This former InStyle reporter finds her best fit in affordable bridesmaids dresses
“Leaving the corporate world after 14 years can be scary. But it’s the best decision I’ve ever made,” said Grace Lee. Today, her company Birdy Grey, sells bridesmaids dresses direct-to-consumer for under $100.
With the average wedding cost in the United States for 2017 at $25,764 — it’s no wonder why Birdy Grey’s $99 price tag has been so well-received. The young dress company helps bride tribes skirt the crippling cost of a dress that — let’s be honest — is only meant to be worn once.
Grace did not always imagine herself as an entrepreneur. She started her career in fashion editorial spending eight years at InStyle Magazine. She remembers being quite happy sitting at her desk at 1271 Avenue of the Americas in the heart of Midtown Manhattan, home to Time Inc. — InStyle Magazine’s former parent company. For years, she honed her skills in digital storytelling for female-centric editorial content. She grew to know the women’s category like the back of her hand. It became her superpower.
The importance of real-world working experience
“Real life work experience is so critical to starting your own company,” says Grace, as she carefully brushes her hand across the gowns in this season’s latest color palette — Sage.
“You have to develop some sort of expertise and apply that to the company. I’ve only been able to start Birdy, and execute relatively well, because I’ve had so many years of experience in the female category, social media, and digital content, and really developing that expertise. That’s something that gets overlooked these days because you hear so many stories about people dropping out of college to start a company and it turning into a huge success — which is great — but I think there is something really valuable in having real-world experience.”
After 10 years in New York at InStyle and Kate Spade, she relocated to sunny Los Angeles in 2012 and worked for beauty brands Stila and Kate Somerville Skincare. Only then did she start to have the entrepreneurial itch. At the time, she saw female peers coming out of graduate school or deciding to leave consulting or banking to start their own companies.
“They were all starting to thrive.”
Last year, in 2017, Grace took the plunge. “I was so inspired by seeing everything around me that I decided to take a leap of faith and start my own company.”
At around the same time, she was at a friends wedding as a bridesmaid. She was appalled at the price tag of bridesmaids dresses, typically costing around $250 a pop. “Why are these dresses so expensive?” she thought. Thus, the idea for Birdy Grey was born.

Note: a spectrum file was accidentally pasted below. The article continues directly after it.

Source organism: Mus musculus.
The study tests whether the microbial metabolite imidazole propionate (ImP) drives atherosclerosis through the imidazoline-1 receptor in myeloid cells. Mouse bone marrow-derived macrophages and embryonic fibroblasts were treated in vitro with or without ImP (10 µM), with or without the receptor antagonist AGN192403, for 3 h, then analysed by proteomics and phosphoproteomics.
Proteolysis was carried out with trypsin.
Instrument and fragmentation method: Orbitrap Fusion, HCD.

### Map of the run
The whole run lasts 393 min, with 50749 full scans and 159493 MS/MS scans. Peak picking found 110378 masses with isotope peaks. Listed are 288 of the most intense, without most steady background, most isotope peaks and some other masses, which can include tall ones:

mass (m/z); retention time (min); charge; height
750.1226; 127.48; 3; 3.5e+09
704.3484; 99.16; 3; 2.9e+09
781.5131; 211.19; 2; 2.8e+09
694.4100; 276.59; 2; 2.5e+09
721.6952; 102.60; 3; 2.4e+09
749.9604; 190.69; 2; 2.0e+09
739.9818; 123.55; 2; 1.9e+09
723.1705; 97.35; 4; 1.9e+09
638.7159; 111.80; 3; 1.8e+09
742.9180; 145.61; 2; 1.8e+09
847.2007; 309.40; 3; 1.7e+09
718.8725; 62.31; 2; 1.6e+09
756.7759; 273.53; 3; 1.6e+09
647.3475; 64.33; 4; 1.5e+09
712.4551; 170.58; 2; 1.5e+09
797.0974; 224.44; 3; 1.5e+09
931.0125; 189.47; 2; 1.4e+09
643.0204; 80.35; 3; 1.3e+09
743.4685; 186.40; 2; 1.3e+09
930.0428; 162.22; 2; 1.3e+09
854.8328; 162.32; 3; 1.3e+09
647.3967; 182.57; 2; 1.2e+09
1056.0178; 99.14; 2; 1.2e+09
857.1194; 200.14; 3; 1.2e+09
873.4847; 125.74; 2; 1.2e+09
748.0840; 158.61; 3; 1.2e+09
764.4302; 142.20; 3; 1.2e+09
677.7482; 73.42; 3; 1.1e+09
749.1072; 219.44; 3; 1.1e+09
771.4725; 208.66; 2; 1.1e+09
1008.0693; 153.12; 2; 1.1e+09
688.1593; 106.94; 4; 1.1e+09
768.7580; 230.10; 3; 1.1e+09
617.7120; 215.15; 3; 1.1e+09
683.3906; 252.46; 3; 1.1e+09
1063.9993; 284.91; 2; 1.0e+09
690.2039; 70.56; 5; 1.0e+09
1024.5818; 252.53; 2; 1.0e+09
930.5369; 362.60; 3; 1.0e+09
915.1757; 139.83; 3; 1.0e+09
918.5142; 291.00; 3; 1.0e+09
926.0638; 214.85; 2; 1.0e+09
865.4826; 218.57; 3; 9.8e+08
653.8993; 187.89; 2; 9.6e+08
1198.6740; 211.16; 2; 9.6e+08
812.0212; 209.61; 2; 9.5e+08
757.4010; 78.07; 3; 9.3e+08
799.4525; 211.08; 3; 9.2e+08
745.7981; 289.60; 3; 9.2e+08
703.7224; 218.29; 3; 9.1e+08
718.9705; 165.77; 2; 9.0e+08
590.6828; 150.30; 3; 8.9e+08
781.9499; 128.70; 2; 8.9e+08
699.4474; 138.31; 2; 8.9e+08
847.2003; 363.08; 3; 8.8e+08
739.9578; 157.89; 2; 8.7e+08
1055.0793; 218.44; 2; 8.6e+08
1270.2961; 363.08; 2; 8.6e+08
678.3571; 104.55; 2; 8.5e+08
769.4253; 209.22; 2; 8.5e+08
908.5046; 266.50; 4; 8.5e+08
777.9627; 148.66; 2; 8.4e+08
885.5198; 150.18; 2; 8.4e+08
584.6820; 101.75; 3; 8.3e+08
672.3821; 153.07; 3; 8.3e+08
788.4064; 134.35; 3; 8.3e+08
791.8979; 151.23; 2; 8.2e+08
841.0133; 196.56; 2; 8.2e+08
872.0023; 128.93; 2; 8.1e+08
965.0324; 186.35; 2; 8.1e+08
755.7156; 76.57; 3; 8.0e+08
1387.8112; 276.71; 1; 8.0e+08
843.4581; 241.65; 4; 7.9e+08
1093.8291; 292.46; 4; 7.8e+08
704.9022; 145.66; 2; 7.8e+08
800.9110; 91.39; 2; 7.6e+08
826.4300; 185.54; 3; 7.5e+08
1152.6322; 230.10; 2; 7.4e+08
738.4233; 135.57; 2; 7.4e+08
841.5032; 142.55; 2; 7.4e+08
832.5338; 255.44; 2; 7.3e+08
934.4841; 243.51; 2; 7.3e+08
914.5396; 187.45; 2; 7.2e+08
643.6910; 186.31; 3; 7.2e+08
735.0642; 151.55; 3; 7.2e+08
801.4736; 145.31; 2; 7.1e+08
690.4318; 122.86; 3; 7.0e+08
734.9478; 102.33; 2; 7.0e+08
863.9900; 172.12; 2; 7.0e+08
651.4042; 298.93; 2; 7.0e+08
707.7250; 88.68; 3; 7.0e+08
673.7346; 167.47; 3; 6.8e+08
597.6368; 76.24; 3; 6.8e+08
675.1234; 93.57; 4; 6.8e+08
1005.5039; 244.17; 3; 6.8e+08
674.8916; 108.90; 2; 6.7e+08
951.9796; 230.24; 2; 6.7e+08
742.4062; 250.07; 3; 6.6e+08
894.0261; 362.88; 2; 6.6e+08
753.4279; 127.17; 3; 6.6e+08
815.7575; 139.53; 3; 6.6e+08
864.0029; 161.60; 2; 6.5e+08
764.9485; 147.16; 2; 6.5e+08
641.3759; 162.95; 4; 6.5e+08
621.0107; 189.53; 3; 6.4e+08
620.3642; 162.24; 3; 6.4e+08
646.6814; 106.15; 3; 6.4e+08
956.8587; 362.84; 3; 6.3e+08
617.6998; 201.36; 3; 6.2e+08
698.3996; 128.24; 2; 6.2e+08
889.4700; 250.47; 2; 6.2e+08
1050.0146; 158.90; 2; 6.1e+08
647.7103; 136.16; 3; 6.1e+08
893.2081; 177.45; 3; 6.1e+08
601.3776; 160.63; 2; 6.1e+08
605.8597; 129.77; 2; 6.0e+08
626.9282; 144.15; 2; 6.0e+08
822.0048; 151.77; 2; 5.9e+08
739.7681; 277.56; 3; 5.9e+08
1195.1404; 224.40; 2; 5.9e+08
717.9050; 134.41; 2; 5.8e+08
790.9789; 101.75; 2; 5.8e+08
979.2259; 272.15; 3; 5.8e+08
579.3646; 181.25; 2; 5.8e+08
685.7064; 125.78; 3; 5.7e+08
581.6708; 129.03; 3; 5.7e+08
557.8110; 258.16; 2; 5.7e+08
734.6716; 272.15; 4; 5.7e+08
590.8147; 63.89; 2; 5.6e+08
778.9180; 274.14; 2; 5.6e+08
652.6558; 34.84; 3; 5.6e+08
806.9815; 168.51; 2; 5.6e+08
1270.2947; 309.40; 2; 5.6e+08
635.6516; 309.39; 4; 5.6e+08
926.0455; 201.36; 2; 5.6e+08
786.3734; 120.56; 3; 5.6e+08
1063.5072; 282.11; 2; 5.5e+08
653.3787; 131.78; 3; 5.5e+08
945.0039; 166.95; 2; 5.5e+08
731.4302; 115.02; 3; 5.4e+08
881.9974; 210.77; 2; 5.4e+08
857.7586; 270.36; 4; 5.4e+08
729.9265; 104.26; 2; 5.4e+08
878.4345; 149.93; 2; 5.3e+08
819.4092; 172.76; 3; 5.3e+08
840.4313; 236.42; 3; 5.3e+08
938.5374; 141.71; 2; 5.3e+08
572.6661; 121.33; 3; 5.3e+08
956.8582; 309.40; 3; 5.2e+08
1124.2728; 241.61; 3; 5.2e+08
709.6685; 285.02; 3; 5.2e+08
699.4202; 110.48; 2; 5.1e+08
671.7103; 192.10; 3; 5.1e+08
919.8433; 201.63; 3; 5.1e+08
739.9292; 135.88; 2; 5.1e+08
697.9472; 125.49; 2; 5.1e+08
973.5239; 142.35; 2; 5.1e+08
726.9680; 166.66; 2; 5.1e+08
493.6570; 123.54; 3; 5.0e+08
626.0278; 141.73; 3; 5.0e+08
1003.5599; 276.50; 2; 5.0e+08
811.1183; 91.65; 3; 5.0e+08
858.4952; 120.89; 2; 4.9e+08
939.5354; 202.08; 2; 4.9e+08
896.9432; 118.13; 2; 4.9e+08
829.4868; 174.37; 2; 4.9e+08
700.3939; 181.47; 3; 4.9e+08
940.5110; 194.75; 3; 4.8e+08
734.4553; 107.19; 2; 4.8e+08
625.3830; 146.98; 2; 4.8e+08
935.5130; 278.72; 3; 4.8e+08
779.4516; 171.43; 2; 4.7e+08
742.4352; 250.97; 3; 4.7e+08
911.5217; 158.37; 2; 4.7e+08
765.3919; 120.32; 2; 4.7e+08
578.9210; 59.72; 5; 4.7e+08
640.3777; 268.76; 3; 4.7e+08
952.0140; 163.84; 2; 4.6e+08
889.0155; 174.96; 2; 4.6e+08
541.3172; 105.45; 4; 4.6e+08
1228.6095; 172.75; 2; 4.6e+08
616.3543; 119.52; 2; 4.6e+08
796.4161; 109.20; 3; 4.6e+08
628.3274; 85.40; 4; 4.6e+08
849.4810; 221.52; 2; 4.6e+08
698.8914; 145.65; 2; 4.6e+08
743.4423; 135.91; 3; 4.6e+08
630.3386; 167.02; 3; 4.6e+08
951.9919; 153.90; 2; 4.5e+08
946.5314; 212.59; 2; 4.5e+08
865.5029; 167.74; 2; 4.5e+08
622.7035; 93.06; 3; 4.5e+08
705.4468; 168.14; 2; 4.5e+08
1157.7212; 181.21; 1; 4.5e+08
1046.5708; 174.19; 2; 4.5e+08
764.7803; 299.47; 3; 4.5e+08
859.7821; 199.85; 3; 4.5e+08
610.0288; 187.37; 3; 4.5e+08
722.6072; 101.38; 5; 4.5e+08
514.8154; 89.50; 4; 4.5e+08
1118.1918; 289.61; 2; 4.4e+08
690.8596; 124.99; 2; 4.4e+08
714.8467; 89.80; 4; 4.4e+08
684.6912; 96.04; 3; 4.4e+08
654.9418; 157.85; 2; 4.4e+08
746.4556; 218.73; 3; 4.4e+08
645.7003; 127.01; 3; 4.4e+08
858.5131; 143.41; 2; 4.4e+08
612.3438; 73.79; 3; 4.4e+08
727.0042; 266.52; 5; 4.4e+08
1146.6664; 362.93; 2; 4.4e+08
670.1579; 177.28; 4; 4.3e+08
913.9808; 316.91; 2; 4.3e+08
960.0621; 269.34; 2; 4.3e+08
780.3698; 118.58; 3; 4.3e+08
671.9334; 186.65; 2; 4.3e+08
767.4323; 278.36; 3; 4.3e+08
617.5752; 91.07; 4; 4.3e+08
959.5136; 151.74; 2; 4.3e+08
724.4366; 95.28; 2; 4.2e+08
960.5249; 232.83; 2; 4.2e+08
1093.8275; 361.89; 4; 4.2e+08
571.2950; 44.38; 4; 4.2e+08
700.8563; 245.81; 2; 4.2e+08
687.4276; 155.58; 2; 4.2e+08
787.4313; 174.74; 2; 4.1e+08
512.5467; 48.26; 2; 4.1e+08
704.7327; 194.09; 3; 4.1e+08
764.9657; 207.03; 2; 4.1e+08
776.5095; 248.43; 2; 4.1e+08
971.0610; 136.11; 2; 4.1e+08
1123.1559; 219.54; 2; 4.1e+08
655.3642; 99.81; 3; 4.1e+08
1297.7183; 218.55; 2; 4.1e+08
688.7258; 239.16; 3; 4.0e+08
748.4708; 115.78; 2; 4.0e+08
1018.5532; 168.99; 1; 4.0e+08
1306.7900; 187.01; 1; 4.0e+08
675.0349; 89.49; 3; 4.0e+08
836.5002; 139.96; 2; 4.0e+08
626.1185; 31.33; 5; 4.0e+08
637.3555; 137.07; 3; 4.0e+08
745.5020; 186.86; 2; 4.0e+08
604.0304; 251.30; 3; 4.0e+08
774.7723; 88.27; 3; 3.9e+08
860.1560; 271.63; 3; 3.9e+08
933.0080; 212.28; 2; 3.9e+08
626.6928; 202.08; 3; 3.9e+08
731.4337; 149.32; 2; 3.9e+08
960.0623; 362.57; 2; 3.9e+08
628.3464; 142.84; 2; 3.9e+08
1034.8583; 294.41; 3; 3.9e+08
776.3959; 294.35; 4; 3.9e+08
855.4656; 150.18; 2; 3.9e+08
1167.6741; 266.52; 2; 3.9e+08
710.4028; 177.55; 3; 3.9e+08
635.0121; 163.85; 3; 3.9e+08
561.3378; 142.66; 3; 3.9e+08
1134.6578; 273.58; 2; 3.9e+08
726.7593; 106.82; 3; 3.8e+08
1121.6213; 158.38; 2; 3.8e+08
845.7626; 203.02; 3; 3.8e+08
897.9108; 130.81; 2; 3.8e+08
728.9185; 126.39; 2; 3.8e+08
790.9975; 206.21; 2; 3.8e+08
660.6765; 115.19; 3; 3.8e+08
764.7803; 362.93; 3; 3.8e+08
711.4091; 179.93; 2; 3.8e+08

Constructing a vision and bringing it to life
With lots of support from friends and family, Grace began tailoring all the foundational pieces to launching an e-commerce business. She began teaching herself Liquid code, Shopify’s programming language. She YouTubed everything and brushed up on her basic Photoshop skills. In October 2017, she launched the homegrown Birdy Grey website, and the foundation for her the business.
Grace felt confident in the industry she was in. After all, she had perfected her craft over many years at female-centric brands. From the voice of the company to the tone and aesthetics, she was certain that her previous work experience would pay off at her new venture in a big way.
“I’m an expert in digital storytelling and social media content. Female-centric stories are what I do best and have perfected over the years. So today, our content and copy are feminine and millennial-focused — that’s our core customer.”
From conception to reality, launching Birdy Grey took a lot of time, grit and hard work. Grace wrote her own business plan, content strategy, and user journey. Today, it has materialized from top to bottom.
“It’s rewarding to see the vision come to life. To see it all translate into revenue has been insane because it all just started with an idea.”
Sealed with a K.I.S.S. (Keep it simple, sweetie)
“The best advice I ever got? Keep it simple. Beautifully simple. Take the path of least resistance. Things get complicated as you grow, and they will just deal with it as you go along.”
While it’s important to listen to sound advice, it’s just as important for Grace to share advice from the last year of running a business.
“Set boundaries with colleagues, partners, and employees and make sure expectations are crystal clear. People like clarity, and knowing what their responsibilities are. Make sure there is no gray area and constantly reiterate that through the assignments you give. I know employees appreciate clearly defined roles so that they know where they stand and are able to take accountability for it. So everyone is on the same page.”
Grace remains a strong enthusiast for simplicity, from storytelling and securing capital. “There’s a common notion that the success of your company related directly to how much money you raised. This is actually quite misguided and confusing. There’s no one straight path to success. Do the right thing for your company, your space, or your needs at the time.”